Des O'Neill | January 21, 2019
We don’t see much of Old Herb and his missus; Myrtle. They wander into town from their home, somewhere out in the sticks, for “essential supplies, the stuff we can’t grow,” as they say.
Herbs arrival at the bar of Ravenshoe pub one Saturday afternoon took us locals surprise. His place at the bar was normally reserved for quiet listening of country news, while Myrtle had a cuppa at the Popular Café. The old fella usually has nothing much to say. It took us by surprise when he suddenly began telling about a strange arrival at their property out in the sticks.
“Had a strange arrival the other week at our place,” Herb announced to no-one in particular, “damned if I know what to make of it.”
Those of us regulars knew a momentous occasion now beckoned our ears for attention.
“Was out in the yard just looking over things, then I see this mango sized thing floating about the trees.” He had our full attention. “It was blinking and humming when I took it into show Myrtle.” He tugged at that long white beard of his as he spoke, in deep thought.
He recounted the morning events to our anxious ears of outback drama. How the device or thing hovered over their phone when he released it inside. How Myrtle was busy at the typewriter doing a story, even her words about his latest find; “So your morning meandering has reaped yet another rewarding relic for the collection dear, how nice!” Is how he recollected the conversation.
“But its blinking darling and it floats.” He had tried to entice her attention away from the typewriter keys.
“Really Herbert! You should leave the dramatics for me to write.”
For an old fella I think Herb did well to remember and reconstruct events accurately. I never doubted a word of his story, because I had heard a Government conversation over the CB, following in the same path as his story.
The time of which he spoke coincided with the arrival of three Federal Police vehicles in town. As an ambulance driver I have direct access to the network, and access to the airwave of CB talk. A private plane had landed at Atherton from Adelaide, with officials from Federal Space Surveillance aboard, it was met by three car loads of Federal Police up from Cairns.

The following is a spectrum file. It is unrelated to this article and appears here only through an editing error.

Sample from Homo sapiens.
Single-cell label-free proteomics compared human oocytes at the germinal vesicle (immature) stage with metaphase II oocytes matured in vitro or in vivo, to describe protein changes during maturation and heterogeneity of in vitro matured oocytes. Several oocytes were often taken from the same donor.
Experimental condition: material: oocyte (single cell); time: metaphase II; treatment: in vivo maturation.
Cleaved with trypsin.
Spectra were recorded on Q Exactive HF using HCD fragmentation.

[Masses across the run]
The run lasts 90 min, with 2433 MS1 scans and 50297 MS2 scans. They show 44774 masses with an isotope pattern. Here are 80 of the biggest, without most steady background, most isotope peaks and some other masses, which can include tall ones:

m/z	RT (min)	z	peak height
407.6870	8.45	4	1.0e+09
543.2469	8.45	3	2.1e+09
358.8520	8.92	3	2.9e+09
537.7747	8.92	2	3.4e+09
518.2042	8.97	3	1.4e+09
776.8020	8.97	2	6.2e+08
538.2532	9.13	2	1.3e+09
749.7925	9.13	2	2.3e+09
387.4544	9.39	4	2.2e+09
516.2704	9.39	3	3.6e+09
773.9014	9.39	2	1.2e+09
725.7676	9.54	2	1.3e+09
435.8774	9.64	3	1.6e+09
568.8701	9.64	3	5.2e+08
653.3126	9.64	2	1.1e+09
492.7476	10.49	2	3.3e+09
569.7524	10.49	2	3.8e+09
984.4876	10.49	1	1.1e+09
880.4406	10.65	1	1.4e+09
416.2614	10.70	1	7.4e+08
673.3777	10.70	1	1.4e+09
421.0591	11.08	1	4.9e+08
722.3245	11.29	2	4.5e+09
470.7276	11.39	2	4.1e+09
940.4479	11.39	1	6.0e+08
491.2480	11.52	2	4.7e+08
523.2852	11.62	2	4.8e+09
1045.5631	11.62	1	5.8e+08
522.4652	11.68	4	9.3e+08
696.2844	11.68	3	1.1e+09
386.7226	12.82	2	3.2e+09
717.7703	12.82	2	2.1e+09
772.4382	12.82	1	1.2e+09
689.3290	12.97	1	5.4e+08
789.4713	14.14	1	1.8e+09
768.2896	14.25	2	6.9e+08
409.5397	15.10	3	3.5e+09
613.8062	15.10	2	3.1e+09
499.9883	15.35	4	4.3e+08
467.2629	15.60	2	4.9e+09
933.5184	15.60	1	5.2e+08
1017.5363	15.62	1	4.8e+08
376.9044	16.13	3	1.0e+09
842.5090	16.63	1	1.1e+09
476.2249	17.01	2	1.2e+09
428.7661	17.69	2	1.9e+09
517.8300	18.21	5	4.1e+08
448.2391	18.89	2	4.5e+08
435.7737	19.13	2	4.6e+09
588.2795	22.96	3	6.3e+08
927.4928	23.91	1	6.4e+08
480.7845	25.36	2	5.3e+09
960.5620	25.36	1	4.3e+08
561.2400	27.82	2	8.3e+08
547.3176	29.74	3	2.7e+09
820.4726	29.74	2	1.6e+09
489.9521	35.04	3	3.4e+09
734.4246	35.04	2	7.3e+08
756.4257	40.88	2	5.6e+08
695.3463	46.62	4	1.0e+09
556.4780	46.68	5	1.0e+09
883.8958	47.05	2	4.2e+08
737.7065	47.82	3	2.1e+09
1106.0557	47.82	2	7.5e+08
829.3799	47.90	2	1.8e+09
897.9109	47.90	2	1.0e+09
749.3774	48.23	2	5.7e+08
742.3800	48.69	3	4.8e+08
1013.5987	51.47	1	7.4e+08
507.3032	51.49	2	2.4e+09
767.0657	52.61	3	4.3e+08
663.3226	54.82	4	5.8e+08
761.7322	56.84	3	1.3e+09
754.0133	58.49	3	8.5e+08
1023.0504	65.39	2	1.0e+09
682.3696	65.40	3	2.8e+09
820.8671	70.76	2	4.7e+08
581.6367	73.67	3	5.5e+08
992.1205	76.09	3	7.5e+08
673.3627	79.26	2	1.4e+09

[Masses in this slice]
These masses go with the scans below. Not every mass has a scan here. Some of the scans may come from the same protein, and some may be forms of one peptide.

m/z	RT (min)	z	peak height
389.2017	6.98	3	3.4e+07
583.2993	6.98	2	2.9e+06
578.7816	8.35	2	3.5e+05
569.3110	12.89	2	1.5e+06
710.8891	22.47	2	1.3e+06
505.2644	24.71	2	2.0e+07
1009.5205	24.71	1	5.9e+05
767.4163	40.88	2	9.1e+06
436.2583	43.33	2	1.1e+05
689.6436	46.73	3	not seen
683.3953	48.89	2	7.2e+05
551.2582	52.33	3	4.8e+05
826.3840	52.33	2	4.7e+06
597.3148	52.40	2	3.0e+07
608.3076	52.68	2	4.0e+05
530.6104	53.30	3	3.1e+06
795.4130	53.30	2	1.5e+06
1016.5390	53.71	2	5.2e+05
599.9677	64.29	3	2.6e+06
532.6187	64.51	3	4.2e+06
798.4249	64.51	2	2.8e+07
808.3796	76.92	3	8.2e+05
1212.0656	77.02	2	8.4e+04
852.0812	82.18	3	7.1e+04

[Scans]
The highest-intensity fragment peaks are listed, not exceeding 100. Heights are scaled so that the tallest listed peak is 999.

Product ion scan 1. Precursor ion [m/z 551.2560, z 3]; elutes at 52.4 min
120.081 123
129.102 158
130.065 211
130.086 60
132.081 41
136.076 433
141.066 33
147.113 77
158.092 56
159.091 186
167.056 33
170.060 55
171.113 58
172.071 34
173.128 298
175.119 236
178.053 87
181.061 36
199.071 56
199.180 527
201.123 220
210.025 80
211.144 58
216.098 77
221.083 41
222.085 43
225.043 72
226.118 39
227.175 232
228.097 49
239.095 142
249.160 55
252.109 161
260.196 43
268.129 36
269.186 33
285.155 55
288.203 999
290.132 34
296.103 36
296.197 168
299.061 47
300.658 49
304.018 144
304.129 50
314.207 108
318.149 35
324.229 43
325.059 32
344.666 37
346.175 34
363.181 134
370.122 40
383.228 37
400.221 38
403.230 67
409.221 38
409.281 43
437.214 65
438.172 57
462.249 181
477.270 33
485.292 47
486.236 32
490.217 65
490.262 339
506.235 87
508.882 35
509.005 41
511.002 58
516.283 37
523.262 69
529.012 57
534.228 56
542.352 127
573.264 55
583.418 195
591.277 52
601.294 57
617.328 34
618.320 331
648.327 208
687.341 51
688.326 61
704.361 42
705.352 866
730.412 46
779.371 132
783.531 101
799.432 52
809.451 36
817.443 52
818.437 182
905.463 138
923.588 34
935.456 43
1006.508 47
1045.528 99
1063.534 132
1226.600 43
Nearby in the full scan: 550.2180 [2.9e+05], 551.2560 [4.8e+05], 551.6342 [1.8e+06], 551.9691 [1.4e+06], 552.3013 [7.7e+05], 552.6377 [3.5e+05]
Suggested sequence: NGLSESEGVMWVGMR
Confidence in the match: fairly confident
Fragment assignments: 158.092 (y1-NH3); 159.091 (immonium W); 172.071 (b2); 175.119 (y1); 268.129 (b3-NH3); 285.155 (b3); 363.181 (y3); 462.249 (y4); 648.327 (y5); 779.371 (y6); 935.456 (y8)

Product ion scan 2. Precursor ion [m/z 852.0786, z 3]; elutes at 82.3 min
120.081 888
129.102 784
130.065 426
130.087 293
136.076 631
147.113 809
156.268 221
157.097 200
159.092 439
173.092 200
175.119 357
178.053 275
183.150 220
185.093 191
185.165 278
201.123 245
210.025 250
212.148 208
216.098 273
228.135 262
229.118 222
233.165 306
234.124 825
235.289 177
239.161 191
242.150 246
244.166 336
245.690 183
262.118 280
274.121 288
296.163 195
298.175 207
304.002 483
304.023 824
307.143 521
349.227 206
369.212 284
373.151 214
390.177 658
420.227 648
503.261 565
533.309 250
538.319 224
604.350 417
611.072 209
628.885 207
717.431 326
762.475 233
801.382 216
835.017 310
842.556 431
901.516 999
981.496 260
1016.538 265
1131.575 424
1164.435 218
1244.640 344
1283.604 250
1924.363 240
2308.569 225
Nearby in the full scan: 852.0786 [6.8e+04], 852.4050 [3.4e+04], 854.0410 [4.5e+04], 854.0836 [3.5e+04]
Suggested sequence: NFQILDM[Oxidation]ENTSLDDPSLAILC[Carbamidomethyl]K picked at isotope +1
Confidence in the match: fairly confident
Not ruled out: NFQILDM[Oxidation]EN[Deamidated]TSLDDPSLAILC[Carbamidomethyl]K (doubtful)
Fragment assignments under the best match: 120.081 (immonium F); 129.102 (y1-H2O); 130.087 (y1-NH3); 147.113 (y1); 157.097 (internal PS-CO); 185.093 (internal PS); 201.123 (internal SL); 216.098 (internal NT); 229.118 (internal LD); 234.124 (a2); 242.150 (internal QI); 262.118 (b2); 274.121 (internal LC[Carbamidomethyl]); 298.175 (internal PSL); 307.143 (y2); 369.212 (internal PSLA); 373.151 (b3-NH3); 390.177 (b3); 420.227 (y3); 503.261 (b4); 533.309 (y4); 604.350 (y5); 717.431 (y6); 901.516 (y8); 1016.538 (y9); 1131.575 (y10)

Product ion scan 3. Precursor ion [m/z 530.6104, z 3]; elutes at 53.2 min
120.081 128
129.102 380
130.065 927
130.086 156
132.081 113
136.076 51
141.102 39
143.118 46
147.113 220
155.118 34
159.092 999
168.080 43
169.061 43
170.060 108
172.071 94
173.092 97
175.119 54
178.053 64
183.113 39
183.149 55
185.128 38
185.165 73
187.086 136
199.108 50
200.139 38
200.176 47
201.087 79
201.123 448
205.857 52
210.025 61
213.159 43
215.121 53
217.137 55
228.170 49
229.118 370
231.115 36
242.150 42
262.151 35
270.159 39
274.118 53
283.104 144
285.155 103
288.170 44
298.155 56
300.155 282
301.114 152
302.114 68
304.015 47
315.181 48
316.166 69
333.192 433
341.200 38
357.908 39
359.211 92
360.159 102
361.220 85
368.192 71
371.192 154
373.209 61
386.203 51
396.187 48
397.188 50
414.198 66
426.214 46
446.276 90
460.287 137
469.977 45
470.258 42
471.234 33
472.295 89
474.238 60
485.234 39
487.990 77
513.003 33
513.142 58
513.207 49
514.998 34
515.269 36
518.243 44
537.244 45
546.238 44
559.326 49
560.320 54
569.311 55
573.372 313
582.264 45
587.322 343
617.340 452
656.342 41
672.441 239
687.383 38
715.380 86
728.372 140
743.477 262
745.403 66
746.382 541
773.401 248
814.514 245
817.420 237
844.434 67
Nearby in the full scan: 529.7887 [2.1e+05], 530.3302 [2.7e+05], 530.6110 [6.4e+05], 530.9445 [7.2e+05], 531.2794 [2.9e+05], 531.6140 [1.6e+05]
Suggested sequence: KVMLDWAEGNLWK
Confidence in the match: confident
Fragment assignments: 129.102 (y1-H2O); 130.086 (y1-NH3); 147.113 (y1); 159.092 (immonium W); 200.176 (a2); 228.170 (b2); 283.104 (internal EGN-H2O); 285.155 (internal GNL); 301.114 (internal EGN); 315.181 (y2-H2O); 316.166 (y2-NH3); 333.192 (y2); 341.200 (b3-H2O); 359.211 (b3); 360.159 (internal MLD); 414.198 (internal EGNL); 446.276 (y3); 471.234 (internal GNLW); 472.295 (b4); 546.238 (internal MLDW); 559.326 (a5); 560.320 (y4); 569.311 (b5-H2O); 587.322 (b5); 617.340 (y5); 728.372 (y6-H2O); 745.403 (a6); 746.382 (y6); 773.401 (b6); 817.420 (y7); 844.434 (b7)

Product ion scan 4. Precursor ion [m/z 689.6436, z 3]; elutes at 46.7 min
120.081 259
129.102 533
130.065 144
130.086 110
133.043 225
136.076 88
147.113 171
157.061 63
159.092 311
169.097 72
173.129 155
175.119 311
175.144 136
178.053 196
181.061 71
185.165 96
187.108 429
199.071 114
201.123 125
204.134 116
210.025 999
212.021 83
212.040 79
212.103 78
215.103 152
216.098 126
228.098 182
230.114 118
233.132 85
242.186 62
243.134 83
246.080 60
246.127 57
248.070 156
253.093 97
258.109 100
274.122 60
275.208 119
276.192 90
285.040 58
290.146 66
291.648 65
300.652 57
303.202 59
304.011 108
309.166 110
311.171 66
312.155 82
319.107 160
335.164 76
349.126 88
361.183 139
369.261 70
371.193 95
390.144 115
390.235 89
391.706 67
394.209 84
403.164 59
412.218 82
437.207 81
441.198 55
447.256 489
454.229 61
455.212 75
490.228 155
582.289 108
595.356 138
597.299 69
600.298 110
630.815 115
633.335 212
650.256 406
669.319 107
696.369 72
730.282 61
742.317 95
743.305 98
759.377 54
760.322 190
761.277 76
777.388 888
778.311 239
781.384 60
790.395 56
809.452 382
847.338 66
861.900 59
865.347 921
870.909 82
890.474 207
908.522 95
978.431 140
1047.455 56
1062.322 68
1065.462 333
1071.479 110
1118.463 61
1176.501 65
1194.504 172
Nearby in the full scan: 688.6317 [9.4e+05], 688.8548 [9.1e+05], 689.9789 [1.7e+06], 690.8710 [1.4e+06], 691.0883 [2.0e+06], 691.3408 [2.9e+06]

The airwaves spoke of a Dorb, Ailidourus Dorb they called it, and it had come to rest over an elderly couples’ phone. These people seemed to have access to very private information for they knew the exact address and how to find it, their names, dates of birth and even their children’s names.
“We have success, Ailidourus Dorb has tracked down hackers and scammers of the internet,” a Sandressa woman had announced triumphantly, “proceed, there are only two on the premises, don’t be fooled, they can be very cunning, I will report directly to Minister Dutton of our find. The Minister will be pleased of the success of our network of spy satellites we released over Australia as successful.”
“Should we draw our weapons Sandressa?” came a concerned reply from an overprepared, but cautious Federal Police officer, “I mean its looks very harmless and peaceful, they are just two old people, it could be a mistake.”
“Proceed as ordered Sergeant, do not take any risks. Our Satellite Dorbs do not make mistakes. We are the latest in Space technology and our agency with Government funding has the very latest, up to the second observation and surveillance available, this can’t be a mistake. Remember who we represent sergeant, Australia Border Protection against Terrorism.”
That little mango old Herb found had released some strange events and people into our peaceful community of Ravenshoe.
I asked old Herb how it all finished up.
“The stupid thing was a mistake, and that Government girl admitted so. She gave us something called a memory stick, a little plastic thing. Said there was some sort of compensation money on it, called it bits of coin or somethin’.”
“Bitcoins, they are a new currency on the internet, big money Herb. How many did she say?”
“Ahh about 10 or so, pretty measly compensation I reckoned. Anyway, Myrtle wanted to save her story somewhere so she wiped that plastic stick clean on her computer somehow, and saved her story on it. All this modern jargon, I don’t follow it.”